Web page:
EATG » Efavirenz and psychological performance in children living with HIV

Efavirenz and psychological performance in children living with HIV

Efavirenz remains a clinically effective and relevant antiretroviral drug for people living with HIV – but adverse side effects need to be screened for and monitored in children.

New research from Tanzania reveals children living with HIV on the antiretroviral drug, efavirenz, experience mild increases in neuropsychological side-effects, including lower competence and school performance scores. Given the widespread use of paediatric efavirenz, more research is needed to better understand this connection, in addition to neuropsychological symptom screening for children on the drug.

The research, published this week in the Lancet, fills a critical research gap, presenting the first comprehensive evaluation, using validated psychiatric tools, of children on efavirenz in sub-Saharan Africa.

Between June and December 2017, 141 children were included in this analysis which sought to compare competence (social involvement, activities, and school performance); ‘internalising’ problems such as depression and anxiety; ‘externalising’ problems such as rule-breaking, or aggression; cognitive performance (intelligence and working memory); and adherence among children living with HIV.

Data from one other trial used a brief behavioural screener, called a Strengths and Difficulties Questionnaire (SDQ), and found no difference in prevalence of mental disorders between efavirenz and ritonavir-boosted lopinavir. But other observational studies, case reports and clinical observations have, conversely, reported high rates of neuropsychiatric symptoms – up to 39% – with some describing severe symptoms of psychosis, ataxia and seizures. But small sample sizes and a lack of validated tools for psychiatric assessment in children limit the generalisation of these results.

We know that side-effects relating to the brain are well-known in adults on efavirenz. Up to 30% will experience neuropsychiatric symptoms such as impaired concentration, sleep disturbances, depression, anxiety, and hallucinations. These symptoms are often temporary, but recent studies have indicated that, for some, they may persist for years.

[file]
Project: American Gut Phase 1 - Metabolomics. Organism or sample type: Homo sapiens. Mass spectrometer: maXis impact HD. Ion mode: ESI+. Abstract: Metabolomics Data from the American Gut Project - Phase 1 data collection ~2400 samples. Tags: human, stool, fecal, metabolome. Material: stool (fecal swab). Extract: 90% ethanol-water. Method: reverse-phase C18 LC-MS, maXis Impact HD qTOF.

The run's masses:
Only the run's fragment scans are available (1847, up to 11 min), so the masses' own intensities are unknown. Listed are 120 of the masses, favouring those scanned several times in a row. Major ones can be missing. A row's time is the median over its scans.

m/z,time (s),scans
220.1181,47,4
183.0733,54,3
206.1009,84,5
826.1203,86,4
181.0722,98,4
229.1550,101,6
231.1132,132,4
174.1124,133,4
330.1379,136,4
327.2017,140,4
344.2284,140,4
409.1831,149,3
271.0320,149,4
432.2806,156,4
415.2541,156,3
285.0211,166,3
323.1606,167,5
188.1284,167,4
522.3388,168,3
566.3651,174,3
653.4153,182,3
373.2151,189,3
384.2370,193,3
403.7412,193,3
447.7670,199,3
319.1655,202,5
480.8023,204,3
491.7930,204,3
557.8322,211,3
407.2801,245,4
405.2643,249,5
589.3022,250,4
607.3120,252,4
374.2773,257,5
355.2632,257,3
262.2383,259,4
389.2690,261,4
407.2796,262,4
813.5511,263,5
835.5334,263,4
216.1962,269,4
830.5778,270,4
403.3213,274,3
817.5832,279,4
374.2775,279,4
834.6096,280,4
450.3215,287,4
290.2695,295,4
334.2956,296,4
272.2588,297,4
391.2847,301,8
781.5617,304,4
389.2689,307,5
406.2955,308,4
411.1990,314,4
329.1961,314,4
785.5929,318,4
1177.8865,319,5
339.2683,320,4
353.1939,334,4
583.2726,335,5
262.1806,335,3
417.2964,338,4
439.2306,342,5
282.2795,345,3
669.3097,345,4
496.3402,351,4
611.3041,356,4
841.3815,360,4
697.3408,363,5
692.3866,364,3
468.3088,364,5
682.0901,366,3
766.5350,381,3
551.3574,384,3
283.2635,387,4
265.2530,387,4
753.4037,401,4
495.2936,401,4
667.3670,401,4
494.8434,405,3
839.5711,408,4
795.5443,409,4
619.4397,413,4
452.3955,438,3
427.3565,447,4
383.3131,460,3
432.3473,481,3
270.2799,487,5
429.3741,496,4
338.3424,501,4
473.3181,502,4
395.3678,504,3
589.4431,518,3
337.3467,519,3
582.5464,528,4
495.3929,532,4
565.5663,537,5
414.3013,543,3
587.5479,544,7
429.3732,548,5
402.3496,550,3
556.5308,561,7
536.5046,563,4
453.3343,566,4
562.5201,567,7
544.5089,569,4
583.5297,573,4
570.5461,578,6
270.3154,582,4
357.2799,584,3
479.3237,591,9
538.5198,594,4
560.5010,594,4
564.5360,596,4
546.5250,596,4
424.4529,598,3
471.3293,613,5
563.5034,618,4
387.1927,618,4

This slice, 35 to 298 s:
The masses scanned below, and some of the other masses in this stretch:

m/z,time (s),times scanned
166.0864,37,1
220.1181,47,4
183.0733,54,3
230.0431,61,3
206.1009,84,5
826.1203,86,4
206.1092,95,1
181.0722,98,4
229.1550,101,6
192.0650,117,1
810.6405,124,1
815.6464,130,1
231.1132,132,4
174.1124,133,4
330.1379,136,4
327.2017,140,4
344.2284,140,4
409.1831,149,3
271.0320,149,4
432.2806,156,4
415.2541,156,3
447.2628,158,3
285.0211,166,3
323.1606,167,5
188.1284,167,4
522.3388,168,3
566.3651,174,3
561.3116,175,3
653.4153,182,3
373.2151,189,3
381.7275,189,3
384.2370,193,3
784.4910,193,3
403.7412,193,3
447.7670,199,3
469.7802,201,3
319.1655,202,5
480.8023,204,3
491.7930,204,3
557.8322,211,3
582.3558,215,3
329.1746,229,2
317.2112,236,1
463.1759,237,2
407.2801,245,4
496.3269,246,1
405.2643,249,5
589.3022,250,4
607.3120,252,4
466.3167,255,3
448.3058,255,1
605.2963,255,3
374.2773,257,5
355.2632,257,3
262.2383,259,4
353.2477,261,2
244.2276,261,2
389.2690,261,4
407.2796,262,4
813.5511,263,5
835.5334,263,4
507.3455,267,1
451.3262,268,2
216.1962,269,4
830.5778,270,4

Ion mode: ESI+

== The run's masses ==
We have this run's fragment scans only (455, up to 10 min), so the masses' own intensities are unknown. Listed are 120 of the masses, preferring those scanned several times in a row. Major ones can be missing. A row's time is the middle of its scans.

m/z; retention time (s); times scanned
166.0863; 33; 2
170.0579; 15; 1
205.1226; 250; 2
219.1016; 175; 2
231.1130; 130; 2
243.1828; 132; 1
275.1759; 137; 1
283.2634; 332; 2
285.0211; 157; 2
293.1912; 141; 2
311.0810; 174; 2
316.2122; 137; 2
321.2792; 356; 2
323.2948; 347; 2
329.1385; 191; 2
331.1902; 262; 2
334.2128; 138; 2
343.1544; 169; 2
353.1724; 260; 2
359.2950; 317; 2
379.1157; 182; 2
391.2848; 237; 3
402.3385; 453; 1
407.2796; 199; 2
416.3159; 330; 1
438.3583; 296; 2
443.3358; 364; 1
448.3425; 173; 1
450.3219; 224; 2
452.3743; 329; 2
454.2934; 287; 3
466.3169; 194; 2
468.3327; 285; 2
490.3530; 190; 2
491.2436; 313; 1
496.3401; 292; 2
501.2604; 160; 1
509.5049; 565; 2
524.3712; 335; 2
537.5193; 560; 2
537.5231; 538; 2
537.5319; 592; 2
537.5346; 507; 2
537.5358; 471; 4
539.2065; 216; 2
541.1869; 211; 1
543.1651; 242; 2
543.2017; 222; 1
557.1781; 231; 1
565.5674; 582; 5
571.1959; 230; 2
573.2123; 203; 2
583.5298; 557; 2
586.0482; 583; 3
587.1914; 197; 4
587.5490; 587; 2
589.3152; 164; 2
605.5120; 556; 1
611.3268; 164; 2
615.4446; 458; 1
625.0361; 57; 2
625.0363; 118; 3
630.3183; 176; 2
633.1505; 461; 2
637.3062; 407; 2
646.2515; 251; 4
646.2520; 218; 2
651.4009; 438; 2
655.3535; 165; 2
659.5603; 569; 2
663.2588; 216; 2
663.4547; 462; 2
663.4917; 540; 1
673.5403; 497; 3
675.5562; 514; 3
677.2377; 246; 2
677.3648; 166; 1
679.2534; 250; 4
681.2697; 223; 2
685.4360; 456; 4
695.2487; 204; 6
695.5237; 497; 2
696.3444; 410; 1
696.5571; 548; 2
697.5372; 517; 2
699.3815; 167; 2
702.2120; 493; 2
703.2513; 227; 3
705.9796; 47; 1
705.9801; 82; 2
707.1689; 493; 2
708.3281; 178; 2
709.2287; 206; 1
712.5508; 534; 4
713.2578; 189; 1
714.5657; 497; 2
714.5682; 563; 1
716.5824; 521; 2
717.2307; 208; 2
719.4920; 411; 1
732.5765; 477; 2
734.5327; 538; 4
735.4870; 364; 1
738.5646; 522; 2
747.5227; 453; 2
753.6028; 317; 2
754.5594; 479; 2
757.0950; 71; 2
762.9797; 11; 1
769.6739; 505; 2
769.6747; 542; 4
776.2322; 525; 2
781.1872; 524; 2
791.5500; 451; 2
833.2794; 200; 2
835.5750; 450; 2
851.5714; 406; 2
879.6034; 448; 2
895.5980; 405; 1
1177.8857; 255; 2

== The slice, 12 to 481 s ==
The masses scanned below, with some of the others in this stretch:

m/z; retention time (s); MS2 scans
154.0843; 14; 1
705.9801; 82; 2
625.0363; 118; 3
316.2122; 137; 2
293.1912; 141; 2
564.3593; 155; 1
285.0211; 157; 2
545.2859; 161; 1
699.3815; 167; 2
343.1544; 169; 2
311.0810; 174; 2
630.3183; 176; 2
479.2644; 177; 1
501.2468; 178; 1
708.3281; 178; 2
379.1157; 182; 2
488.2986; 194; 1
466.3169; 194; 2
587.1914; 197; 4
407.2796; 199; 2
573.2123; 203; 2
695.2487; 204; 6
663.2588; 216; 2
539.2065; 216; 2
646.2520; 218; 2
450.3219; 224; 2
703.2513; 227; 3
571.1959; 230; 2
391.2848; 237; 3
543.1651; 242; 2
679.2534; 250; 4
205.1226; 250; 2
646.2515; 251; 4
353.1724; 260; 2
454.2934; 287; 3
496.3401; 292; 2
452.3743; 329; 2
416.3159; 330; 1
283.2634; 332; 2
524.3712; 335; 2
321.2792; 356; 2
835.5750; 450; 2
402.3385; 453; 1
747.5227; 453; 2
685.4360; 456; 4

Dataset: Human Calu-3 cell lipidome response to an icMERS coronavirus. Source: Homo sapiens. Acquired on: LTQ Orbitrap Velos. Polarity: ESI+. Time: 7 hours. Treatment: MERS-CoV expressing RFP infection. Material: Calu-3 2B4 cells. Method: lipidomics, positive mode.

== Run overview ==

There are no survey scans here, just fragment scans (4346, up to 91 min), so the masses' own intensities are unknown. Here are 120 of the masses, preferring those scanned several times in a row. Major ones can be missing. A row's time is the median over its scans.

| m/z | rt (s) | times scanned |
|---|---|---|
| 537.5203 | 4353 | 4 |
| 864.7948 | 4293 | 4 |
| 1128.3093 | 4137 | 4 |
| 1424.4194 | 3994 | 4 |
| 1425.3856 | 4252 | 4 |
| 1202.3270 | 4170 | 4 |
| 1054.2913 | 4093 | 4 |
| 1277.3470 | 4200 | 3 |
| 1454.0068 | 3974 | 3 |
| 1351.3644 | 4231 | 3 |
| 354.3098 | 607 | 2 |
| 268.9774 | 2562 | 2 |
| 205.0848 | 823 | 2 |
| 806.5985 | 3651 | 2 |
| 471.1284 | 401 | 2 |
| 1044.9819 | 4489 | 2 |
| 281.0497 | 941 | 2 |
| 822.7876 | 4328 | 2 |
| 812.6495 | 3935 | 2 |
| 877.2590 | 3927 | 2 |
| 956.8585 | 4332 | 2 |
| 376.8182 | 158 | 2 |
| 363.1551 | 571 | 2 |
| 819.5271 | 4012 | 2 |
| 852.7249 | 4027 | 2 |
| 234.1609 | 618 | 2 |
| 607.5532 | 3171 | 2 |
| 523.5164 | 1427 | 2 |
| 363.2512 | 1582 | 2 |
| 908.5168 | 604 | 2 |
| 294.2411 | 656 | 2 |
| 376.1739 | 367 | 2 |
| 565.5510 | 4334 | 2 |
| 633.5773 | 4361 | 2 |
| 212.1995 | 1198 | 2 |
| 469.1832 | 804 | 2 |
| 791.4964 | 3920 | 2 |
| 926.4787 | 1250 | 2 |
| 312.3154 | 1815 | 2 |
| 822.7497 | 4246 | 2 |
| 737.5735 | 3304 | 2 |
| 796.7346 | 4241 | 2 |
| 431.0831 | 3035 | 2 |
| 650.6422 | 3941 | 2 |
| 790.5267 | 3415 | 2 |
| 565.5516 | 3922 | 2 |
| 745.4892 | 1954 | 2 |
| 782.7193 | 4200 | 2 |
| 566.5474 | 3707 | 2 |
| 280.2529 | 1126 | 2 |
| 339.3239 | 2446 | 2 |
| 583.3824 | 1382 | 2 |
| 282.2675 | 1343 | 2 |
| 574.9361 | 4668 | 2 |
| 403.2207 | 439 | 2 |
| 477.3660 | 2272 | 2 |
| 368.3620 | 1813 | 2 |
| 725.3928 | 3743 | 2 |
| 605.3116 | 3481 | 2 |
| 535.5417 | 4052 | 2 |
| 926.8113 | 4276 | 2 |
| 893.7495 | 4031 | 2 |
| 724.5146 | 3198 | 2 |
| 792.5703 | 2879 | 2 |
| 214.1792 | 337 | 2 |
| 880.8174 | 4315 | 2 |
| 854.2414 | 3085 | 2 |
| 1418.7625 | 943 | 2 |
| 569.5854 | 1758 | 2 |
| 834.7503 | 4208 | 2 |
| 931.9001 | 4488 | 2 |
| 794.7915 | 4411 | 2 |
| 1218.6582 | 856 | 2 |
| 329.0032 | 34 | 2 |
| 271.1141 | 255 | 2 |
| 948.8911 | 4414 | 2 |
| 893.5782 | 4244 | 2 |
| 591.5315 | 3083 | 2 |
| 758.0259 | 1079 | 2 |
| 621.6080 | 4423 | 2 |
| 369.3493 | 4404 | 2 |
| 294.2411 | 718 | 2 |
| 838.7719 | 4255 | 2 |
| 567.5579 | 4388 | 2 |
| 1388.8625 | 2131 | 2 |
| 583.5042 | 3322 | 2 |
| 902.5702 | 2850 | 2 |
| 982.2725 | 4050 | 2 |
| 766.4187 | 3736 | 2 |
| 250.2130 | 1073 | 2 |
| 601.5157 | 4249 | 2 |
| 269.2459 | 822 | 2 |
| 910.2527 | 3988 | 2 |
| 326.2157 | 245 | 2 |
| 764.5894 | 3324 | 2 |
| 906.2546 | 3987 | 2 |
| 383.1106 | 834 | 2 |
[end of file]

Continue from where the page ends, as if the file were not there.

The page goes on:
These side-effects have led the World Health Organization (WHO) to recently update their recommendation for efavirenz as the preferred first-line therapy for all treatment-naïve people starting antiretroviral treatment (ART), instead now recommending dolutegravir, which is highly effective and far better tolerated.

In this multicentre, cross-sectional, observational study, children aged 6 to 12 were recruited from three clinics in Tanzania – 72 children (51%) were on efavirenz and 69 (49%) were on non-efavirenz regimens.

Data for the study was extracted via several means. The child’s caretaker provided demographic and socio-economic data, HIV disclosure and general health status of the child via a survey. Past clinical data was also acquired, including viral load results. The researchers conducted their own nutrition assessment of the child based on age, height and weight parameters.

The caretaker also filled out a Child Behaviour Checklist for ages 6-18 years (CBCL/6-18), which is a standardised 120-item questionnaire that looks at a child’s competence – such as questions around hobbies, friendships, school grades – and behavioural and emotional problems.

Other tests conducted with the child measured general non-verbal cognitive ability, and short-term and working memory. The caretaker was also asked to assess adherence and asked if the child had experienced any CNS symptoms known to affect adults on efavirenz in the last week.

After controlling for any influencing socio-demographic factors, the data reveals lower competence scores for children on efavirenz – 30% scored below the ‘normal’ range compared to 22% in the non-efavirenz group. Further analysis shows that these scores are driven by lower school performance for those children on efavirenz. Interestingly, intelligence, as measured by cognitive ability, was similar between the two groups, so this cannot explain the difference in school performance.

“Neurocognitive problems or mood problems might have played a part,” note the authors in their discussion. “For example, 19 (26%) of 72 children on efavirenz reported problems paying attention at school compared with eight (12%) of 69 children in the non-efavirenz group.”

They continue, “follow-up research into these attentional control networks (inhibiting irrelevant distractions, sustaining attention, dividing attention, and shifting attention) might be fruitful.”

The data also revealed increases in total and internalising behavioural problems, notably anxious and affective symptoms, compared to the non-efavirenz group – but these were statistically insignificant. Around 39% of the efavirenz group had been prescribed a lower dose than WHO recommendation – in a further subgroup analysis of children prescribed at or higher than the WHO dose, they found these symptoms to be more pronounced.

Efavirenz still remains a highly effective and clinically relevant treatment for children and adults living with HIV. But considering these findings, and the substantial evidence we already have for adults, the authors call for increased clinical awareness and adequate follow-up of neuropsychiatric symptoms for efavirenz in children.

By Caitlin Mahon


Source:
AVERT
News categories: Pediatrics, HIV treatment, Side effects